SMTP the protocol used to transfer e- mail. SSH1 is unable to support it for remote-to-local ports. Typically a Windows machine can be asked to listen on any single IP address in the Note that this feature is only available in the SSH 2 protocol. Really there is no actual protocol at all. You can then enter a host name and a port number.

For telnet sessions. PuTTY prefers to be told for certain. PuTTY will remove its registry entries and random seed file. In order to make a debugging connection to a service of this type. Options which are specific to a particular tool are covered in the chapter about that tool. You need double quotes around the session name if it contains spaces. This form of the option is deprecated. This section lists the available options in all tools.

If these details include a host name. These options are equivalent to the username selection box in the Connection panel of the PuTTY configuration box see section 4.

These options are equivalent to the protocol selection buttons in the Session panel of the PuTTY configuration box see section 4. If you are having trouble when making a connection. For this one you only have to pass the port number: To forward a local port say to a remote destination say popserver. See chapter 8 for details. For general information on port forwarding. Due to fundamental limitations of Telnet and Rlogin.

If you have a Telnet server running on port of a machine instead of port If you possibly can. On most Unix systems. This option is equivalent to the port number control in the Session panel of the PuTTY configuration box see section 4. These options are equivalent to the agent forwarding checkbox in the Auth panel of the PuTTY configuration box see section 4. These options are only meaningful if you are using SSH. Note that there is a security risk involved with enabling this option.

See chapter 9 for general information on Pageant. These options are equivalent to the X11 forwarding checkbox in the Tunnels panel of the PuTTY configuration box see section 4. For information on X11 forwarding. This option is only meaningful if you are using SSH. Chapter 4: Configuring PuTTY For general information on public-key authentication. You might want to use this option if you are only using the SSH connection for port forwarding.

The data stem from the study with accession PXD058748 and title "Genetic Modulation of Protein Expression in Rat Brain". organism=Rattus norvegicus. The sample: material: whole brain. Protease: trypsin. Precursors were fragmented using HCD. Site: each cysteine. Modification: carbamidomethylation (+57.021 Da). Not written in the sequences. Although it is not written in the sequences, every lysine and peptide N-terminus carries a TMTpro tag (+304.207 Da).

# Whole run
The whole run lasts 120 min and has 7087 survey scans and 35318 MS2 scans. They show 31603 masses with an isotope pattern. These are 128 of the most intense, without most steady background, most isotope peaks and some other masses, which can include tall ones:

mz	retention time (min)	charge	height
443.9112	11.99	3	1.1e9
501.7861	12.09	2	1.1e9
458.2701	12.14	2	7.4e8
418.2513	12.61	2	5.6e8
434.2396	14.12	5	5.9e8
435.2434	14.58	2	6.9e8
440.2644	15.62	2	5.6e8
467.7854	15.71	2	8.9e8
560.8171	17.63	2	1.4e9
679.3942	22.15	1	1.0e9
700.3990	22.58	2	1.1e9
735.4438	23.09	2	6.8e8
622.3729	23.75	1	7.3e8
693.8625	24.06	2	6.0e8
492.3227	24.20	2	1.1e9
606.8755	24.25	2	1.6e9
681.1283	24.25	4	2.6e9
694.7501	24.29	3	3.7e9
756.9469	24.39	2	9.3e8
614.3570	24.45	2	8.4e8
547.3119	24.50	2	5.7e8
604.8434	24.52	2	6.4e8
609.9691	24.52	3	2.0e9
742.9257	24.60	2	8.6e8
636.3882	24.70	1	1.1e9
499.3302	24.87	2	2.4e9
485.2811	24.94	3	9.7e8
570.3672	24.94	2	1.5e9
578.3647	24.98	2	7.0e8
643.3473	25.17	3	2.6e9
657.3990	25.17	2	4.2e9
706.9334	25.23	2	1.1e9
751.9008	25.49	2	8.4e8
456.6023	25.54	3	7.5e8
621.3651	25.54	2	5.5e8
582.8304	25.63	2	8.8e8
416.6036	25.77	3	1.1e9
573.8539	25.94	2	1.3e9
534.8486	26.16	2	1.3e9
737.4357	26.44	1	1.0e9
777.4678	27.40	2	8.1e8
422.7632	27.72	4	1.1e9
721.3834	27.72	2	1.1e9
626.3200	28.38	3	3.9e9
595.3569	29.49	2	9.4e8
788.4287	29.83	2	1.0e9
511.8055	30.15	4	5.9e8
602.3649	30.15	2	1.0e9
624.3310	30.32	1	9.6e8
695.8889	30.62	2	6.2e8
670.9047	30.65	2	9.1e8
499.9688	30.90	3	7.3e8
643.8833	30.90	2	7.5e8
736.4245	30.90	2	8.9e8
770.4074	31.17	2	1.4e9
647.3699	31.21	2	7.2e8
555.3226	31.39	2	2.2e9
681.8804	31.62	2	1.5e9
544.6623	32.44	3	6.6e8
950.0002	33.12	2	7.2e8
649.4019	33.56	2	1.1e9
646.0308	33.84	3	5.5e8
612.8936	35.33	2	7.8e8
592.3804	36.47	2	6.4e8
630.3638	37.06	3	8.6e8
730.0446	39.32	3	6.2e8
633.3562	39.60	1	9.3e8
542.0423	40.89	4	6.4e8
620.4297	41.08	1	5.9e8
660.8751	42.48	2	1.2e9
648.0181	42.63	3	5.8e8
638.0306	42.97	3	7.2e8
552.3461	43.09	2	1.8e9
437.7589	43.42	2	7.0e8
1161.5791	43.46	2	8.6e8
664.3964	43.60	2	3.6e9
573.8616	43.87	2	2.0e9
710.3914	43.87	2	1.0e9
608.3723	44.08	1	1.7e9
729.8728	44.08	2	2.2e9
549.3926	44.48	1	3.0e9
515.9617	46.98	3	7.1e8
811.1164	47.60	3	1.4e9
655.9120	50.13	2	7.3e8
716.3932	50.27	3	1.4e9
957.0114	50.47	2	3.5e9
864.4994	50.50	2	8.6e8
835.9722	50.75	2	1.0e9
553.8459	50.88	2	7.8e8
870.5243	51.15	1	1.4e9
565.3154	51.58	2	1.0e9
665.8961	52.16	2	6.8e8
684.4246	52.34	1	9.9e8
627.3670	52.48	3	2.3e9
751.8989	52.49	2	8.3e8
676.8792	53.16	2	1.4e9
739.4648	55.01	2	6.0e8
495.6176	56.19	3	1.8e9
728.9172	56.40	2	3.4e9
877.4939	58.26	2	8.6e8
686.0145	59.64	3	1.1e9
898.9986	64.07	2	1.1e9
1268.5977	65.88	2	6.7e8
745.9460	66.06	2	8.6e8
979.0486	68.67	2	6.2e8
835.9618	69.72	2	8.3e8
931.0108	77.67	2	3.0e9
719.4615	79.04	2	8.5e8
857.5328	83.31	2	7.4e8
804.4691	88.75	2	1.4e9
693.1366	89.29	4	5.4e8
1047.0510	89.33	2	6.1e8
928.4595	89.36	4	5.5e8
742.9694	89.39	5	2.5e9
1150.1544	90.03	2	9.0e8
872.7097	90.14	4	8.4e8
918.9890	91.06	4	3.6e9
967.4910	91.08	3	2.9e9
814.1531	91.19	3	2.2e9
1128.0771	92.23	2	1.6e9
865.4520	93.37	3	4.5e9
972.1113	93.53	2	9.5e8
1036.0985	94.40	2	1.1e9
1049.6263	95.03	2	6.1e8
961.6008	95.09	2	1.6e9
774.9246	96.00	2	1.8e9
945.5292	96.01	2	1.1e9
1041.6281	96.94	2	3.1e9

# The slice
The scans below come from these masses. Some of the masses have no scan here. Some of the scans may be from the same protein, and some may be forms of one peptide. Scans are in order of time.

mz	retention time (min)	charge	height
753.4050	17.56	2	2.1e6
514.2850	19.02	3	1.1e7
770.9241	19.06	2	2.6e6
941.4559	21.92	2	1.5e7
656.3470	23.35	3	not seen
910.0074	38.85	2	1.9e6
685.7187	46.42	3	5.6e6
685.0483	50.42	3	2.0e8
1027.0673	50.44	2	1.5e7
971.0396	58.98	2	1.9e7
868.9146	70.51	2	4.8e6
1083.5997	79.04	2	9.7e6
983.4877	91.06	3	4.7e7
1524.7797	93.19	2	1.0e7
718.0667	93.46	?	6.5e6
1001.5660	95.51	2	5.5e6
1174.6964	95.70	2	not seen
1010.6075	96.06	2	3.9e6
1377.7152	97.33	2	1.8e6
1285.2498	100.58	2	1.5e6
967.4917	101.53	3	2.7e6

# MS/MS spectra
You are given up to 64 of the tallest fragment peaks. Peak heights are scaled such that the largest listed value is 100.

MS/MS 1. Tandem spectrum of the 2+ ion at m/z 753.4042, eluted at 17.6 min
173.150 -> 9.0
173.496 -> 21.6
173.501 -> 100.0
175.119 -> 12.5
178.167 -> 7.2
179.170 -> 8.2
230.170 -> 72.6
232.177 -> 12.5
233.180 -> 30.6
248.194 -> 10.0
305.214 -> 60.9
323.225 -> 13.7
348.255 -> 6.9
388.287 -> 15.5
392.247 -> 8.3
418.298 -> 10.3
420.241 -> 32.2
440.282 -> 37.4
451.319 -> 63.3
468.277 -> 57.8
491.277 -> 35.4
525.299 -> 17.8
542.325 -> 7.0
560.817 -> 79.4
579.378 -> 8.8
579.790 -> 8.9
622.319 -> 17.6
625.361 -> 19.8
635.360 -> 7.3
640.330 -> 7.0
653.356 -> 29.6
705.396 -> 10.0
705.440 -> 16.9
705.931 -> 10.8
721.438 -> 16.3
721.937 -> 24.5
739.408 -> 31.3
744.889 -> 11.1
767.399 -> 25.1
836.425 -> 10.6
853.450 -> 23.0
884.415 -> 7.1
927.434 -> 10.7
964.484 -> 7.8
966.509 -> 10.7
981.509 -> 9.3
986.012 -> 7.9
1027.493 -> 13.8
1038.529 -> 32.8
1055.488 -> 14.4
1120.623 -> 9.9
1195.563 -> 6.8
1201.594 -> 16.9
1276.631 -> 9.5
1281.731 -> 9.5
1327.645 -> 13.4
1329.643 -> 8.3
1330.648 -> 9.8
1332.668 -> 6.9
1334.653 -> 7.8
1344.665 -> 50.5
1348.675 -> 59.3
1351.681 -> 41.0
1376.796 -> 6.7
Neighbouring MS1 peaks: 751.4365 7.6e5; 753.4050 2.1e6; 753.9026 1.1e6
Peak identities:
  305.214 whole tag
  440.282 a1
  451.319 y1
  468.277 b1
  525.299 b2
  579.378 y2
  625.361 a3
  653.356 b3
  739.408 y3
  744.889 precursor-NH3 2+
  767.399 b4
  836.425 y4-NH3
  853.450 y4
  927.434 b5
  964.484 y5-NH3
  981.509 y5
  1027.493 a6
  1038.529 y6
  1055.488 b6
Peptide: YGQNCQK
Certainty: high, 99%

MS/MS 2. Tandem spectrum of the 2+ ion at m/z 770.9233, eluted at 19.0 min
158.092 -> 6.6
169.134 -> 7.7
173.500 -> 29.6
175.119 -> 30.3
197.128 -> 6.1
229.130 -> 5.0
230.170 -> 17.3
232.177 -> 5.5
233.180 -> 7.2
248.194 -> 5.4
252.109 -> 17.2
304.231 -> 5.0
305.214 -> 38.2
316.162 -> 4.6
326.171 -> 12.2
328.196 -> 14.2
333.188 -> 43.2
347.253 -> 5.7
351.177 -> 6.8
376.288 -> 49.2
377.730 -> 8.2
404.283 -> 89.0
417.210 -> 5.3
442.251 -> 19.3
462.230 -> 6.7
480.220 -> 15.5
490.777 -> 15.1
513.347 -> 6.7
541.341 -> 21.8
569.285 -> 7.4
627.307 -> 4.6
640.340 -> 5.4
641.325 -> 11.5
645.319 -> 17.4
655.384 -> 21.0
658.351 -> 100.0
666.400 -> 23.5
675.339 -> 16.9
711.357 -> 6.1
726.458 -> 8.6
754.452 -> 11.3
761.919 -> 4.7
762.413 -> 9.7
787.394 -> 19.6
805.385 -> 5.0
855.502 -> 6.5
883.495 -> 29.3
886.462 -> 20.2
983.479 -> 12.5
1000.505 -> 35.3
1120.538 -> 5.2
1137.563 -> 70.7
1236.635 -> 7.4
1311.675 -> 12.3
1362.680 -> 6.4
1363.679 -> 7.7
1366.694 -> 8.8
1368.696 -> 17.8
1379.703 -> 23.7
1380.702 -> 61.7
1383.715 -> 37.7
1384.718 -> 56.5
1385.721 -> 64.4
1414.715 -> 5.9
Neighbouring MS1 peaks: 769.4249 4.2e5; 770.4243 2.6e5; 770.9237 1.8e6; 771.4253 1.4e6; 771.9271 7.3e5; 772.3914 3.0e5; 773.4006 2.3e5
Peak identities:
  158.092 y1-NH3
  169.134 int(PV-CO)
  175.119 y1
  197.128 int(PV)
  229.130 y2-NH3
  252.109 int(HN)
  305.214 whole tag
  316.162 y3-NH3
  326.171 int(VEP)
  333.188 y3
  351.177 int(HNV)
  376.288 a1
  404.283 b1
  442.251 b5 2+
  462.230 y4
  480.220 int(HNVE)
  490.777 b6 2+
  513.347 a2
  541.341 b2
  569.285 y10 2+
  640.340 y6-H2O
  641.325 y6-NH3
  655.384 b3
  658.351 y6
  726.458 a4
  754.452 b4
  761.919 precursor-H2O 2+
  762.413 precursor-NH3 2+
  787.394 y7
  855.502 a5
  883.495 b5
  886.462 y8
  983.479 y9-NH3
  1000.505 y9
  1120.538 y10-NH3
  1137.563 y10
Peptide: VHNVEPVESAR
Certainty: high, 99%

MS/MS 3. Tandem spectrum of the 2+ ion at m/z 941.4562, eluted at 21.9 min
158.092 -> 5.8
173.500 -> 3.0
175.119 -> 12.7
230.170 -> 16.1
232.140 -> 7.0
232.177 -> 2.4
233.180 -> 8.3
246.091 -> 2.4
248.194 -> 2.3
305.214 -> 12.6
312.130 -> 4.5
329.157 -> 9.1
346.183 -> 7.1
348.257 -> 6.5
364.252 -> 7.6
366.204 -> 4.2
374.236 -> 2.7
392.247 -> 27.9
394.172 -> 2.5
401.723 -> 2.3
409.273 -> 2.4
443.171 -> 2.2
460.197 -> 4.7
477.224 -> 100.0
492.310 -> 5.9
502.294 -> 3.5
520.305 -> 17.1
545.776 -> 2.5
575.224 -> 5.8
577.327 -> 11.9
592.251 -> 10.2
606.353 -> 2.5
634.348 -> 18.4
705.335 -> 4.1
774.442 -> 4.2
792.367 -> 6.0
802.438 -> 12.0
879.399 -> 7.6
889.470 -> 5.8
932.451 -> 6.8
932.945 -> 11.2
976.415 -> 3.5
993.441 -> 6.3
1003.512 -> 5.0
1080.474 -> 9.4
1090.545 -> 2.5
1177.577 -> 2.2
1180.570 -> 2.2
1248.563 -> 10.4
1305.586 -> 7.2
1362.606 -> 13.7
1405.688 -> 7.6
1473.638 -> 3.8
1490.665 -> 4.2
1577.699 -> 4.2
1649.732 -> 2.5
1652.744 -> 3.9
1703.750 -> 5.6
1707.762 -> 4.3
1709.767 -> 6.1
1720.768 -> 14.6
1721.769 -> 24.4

This feature is only available in SSH protocol version 2 since the version 1 protocol assumes you will always want to run a shell. If you select Raw mode. Some options can also be changed in the middle of a session. If you select Telnet. Telnet and rlogin. PuTTY is configured using the control panel that comes up before you start a session. This chapter describes all the configuration options in PuTTY. A saved session contains all the information. The server name is often a good choice for a saved session name.

To reload a saved session: PuTTY needs to start exactly the session you want. Then come back to the Session panel. To save a session: The new settings will be saved over the top of the old ones To save the new settings under a different name. This ensures that when PuTTY is started up.

Come back to the Session panel. To start a saved session immediately: Your saved settings should all appear in the configuration panel. To delete a saved session: Your saved session name should now appear in the list box. Then make the changes you want. To save your default settings: If there is a specific host you want to store the details of how to connect to. To modify a saved session: The various terminal control codes that are typically sent down an interactive session alongside the printable text will be omitted.

If you are likely to want to copy and paste text out of the session after it has terminated. Saved sessions are stored in the Registry. This is the default option. In this mode. If you change your preferences and update Default Settings.

The options are. This controls whether the PuTTY session window disappears as soon as the session inside it terminates. The main option is a radio-button set that specifies whether PuTTY will log anything at all. Each saved session is independent of the Default Settings configuration. This might be a useful mode if you want to read a log file in a text editor and hope to be able to make sense of.

The third setting. In this mode which is only used by SSH connections. If you view the log file in a text editor. The precise replacements it will do are: There are a few special features in this box. PuTTY will insert details of the current session in the name of the file it actually opens. This is a particularly useful mode if you are experiencing problems with PuTTY's terminal handling: You might need this to debug a network-level problem.

You might want to automatically destroy the existing log file and start a new one with the same name.. They are only intended to deter casual nosiness.

This will usually substantially reduce the size of the resulting log file. This does not include X11 authentication data if using X11 forwarding. The following options allow particularly sensitive portions of unencrypted packets to be automatically left out of the log file. The next option may be of use to protect against this. This option is enabled by default. Finally the default option. This option is disabled by default. The server can send a control sequence that restricts the scrolling region of the display.